I watched my father struggle as he came to the end of his football career and his notoriety dwindled. THAT defined him. Perhaps through choice, perhaps through circumstance.  Once say there are many who will wax lyrical about his football career, about his number 9 shirt and his England cap. As for me, I shall remember a bloke looking longingly at a bloody big steam engine.

I’d like to define what makes me every day, thank you. Because there is inevitability in change and that is one of the biggest most exciting parts of the journey I am on.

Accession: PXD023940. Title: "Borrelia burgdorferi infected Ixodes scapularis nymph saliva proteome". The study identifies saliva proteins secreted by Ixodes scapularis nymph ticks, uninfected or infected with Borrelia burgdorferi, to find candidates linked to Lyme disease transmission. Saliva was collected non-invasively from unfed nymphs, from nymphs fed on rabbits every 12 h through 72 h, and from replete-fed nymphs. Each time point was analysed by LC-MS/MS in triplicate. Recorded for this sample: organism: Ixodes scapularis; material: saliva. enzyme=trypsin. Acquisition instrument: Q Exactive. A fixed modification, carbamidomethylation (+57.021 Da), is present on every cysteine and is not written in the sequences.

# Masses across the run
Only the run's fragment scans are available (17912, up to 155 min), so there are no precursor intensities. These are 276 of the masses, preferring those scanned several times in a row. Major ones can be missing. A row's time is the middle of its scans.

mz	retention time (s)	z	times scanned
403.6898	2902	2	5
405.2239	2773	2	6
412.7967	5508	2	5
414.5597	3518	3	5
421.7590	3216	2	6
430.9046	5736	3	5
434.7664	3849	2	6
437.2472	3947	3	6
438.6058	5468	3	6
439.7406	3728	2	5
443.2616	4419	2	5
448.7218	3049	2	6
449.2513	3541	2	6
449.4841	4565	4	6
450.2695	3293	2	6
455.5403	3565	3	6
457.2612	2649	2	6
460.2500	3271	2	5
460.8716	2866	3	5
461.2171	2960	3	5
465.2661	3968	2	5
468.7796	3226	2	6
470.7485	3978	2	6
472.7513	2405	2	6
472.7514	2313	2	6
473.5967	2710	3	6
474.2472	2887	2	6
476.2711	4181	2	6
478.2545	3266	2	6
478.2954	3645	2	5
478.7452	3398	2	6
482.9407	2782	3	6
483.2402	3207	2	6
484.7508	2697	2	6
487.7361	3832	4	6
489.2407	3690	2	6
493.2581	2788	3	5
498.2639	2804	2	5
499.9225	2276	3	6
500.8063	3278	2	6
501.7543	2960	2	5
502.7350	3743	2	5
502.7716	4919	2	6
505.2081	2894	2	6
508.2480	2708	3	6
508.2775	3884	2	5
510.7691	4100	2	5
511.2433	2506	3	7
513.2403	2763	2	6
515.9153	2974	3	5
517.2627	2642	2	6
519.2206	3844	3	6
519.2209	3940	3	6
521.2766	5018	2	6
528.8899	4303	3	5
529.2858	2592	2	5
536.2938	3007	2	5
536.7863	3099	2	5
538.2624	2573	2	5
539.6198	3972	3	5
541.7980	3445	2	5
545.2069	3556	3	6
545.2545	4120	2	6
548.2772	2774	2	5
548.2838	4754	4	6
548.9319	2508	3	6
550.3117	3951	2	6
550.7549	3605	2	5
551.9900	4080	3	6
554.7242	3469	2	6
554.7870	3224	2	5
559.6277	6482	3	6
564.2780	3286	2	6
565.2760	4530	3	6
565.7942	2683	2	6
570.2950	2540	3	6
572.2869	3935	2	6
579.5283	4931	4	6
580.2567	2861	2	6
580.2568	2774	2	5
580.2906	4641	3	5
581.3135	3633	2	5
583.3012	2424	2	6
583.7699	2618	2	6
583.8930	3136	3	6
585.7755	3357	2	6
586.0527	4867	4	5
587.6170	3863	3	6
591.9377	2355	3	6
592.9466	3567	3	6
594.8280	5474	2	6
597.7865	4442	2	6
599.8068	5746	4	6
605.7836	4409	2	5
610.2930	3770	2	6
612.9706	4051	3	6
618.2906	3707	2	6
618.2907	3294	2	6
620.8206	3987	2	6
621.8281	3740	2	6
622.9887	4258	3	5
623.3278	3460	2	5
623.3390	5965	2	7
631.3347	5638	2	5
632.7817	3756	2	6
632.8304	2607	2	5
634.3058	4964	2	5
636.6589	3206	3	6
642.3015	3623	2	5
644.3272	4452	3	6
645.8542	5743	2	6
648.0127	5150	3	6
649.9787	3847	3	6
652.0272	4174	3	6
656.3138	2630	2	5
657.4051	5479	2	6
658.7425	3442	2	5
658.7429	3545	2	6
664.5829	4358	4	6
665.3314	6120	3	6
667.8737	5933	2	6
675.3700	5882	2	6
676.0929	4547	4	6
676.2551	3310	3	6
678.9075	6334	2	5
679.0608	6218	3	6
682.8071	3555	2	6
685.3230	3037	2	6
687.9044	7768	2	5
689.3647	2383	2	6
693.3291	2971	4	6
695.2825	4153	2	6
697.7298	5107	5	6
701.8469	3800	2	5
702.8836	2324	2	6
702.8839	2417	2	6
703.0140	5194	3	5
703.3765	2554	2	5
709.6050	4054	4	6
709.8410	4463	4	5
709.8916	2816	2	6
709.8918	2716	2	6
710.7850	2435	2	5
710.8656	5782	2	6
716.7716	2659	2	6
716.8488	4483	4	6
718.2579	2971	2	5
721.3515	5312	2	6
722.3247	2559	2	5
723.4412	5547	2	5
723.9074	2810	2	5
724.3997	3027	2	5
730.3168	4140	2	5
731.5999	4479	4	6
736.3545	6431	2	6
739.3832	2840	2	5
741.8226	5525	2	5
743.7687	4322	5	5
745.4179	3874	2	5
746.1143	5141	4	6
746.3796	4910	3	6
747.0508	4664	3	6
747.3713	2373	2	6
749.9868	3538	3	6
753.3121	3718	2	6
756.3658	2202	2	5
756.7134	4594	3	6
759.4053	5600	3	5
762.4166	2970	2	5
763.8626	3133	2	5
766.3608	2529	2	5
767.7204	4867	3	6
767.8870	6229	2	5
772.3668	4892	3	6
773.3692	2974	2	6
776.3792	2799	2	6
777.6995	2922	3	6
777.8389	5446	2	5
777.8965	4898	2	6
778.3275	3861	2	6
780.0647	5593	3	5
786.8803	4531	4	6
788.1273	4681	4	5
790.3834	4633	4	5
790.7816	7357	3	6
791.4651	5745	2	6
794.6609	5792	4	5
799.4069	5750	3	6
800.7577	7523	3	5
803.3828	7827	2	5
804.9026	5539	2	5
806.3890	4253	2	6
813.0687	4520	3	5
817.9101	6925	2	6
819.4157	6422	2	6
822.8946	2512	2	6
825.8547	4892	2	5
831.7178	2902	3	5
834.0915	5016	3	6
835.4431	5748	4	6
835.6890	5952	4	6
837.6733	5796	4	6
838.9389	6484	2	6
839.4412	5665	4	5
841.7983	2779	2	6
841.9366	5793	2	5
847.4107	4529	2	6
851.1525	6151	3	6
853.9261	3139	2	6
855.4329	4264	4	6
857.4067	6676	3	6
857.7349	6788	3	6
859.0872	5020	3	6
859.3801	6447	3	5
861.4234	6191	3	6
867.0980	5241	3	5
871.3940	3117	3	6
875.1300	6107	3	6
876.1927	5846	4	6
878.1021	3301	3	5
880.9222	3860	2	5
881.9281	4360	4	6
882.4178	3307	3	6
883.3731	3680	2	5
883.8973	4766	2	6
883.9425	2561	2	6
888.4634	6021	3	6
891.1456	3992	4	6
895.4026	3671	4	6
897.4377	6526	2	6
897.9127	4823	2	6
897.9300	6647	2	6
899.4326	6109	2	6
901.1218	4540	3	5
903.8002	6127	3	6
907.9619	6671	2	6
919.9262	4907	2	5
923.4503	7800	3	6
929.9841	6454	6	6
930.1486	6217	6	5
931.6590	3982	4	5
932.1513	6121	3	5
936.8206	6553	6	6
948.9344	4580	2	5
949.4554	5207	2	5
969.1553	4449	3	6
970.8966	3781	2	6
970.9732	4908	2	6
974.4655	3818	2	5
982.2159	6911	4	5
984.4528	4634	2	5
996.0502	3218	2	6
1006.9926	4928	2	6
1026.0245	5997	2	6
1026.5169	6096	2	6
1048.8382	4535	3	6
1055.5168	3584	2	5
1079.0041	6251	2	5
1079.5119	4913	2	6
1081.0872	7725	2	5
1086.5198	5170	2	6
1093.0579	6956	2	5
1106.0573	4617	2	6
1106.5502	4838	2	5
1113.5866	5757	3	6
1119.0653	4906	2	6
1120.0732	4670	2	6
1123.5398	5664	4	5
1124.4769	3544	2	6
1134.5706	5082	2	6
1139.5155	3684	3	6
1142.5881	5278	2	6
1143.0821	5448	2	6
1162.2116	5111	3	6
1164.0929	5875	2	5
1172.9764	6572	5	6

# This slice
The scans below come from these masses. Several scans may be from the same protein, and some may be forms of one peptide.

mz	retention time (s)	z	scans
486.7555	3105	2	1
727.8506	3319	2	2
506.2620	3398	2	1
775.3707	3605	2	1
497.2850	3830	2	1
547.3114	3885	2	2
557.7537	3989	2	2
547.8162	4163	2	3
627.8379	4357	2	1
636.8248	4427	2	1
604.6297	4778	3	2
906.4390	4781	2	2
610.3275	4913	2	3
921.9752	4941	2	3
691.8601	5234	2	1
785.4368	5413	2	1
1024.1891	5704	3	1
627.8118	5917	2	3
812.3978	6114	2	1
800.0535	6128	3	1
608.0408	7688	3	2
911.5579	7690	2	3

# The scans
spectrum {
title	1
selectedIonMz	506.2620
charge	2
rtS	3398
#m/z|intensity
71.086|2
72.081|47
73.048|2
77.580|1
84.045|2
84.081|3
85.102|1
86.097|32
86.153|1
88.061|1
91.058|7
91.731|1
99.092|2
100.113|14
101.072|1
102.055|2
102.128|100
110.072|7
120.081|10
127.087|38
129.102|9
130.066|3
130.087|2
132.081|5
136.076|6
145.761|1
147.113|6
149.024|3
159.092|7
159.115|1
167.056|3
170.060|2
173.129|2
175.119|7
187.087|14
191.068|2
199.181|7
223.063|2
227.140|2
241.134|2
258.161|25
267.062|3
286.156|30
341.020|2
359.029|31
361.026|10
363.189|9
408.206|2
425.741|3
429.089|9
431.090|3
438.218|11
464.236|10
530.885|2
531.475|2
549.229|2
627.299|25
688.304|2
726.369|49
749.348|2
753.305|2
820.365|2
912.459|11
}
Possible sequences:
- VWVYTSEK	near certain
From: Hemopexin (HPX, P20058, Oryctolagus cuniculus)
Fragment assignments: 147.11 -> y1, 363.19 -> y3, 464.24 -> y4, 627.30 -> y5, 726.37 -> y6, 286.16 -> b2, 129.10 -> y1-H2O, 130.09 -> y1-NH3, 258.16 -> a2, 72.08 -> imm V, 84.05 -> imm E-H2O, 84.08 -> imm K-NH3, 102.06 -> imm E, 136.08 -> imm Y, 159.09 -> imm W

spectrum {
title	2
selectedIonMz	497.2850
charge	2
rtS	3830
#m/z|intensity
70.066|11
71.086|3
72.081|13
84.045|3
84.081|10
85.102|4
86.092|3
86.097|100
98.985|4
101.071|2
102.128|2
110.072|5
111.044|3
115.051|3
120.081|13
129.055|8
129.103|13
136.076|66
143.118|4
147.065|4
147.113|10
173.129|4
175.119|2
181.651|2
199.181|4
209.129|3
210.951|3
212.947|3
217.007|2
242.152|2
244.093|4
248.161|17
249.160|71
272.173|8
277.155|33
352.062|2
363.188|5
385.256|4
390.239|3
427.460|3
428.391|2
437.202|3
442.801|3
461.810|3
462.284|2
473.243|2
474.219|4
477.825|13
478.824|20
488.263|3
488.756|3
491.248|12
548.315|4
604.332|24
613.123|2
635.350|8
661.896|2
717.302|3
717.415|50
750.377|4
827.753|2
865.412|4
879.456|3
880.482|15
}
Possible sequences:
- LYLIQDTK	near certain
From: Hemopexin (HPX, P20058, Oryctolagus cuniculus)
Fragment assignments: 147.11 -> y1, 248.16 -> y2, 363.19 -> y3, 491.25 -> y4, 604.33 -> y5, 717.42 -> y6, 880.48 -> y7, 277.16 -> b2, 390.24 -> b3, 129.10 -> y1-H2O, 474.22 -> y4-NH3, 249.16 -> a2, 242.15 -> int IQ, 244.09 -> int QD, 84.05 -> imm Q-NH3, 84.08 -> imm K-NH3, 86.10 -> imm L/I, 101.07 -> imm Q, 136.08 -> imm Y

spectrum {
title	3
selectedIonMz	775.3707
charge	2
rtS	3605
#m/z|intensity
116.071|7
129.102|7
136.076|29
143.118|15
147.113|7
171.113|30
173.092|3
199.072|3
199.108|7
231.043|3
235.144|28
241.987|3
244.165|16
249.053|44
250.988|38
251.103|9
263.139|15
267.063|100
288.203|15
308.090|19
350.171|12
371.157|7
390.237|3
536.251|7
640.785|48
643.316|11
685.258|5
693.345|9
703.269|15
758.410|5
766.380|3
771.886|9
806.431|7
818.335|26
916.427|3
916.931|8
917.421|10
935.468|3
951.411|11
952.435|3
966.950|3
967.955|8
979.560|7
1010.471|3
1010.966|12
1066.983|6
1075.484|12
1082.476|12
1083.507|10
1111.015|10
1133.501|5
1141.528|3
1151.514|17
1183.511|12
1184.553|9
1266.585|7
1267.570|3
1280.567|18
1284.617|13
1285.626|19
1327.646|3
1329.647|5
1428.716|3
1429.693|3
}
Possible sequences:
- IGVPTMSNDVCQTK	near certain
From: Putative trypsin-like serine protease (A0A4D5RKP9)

I see it in your eyes
I see it in your eyes
You’ll be alright


About Brett:

Brett is a father, a teacher, a runner. He completed his first triathlon at the tender age of 17 and has gone on to run every distance from sprint mile to marathon and aims to complete his first ultra marathon in 2018 at the not so tender age of 47. 


He is open about his battle with mental health and since hitting rock bottom 8 years ago has been on what he would describe as being a life changing journey ever since. He is a firm believer that through sharing and support anything is possible and that above all else we must strive to de-stigmatise mental health.  You can follow Brett on Twitter and cheer him along as he battles his anxiety and beats it most days.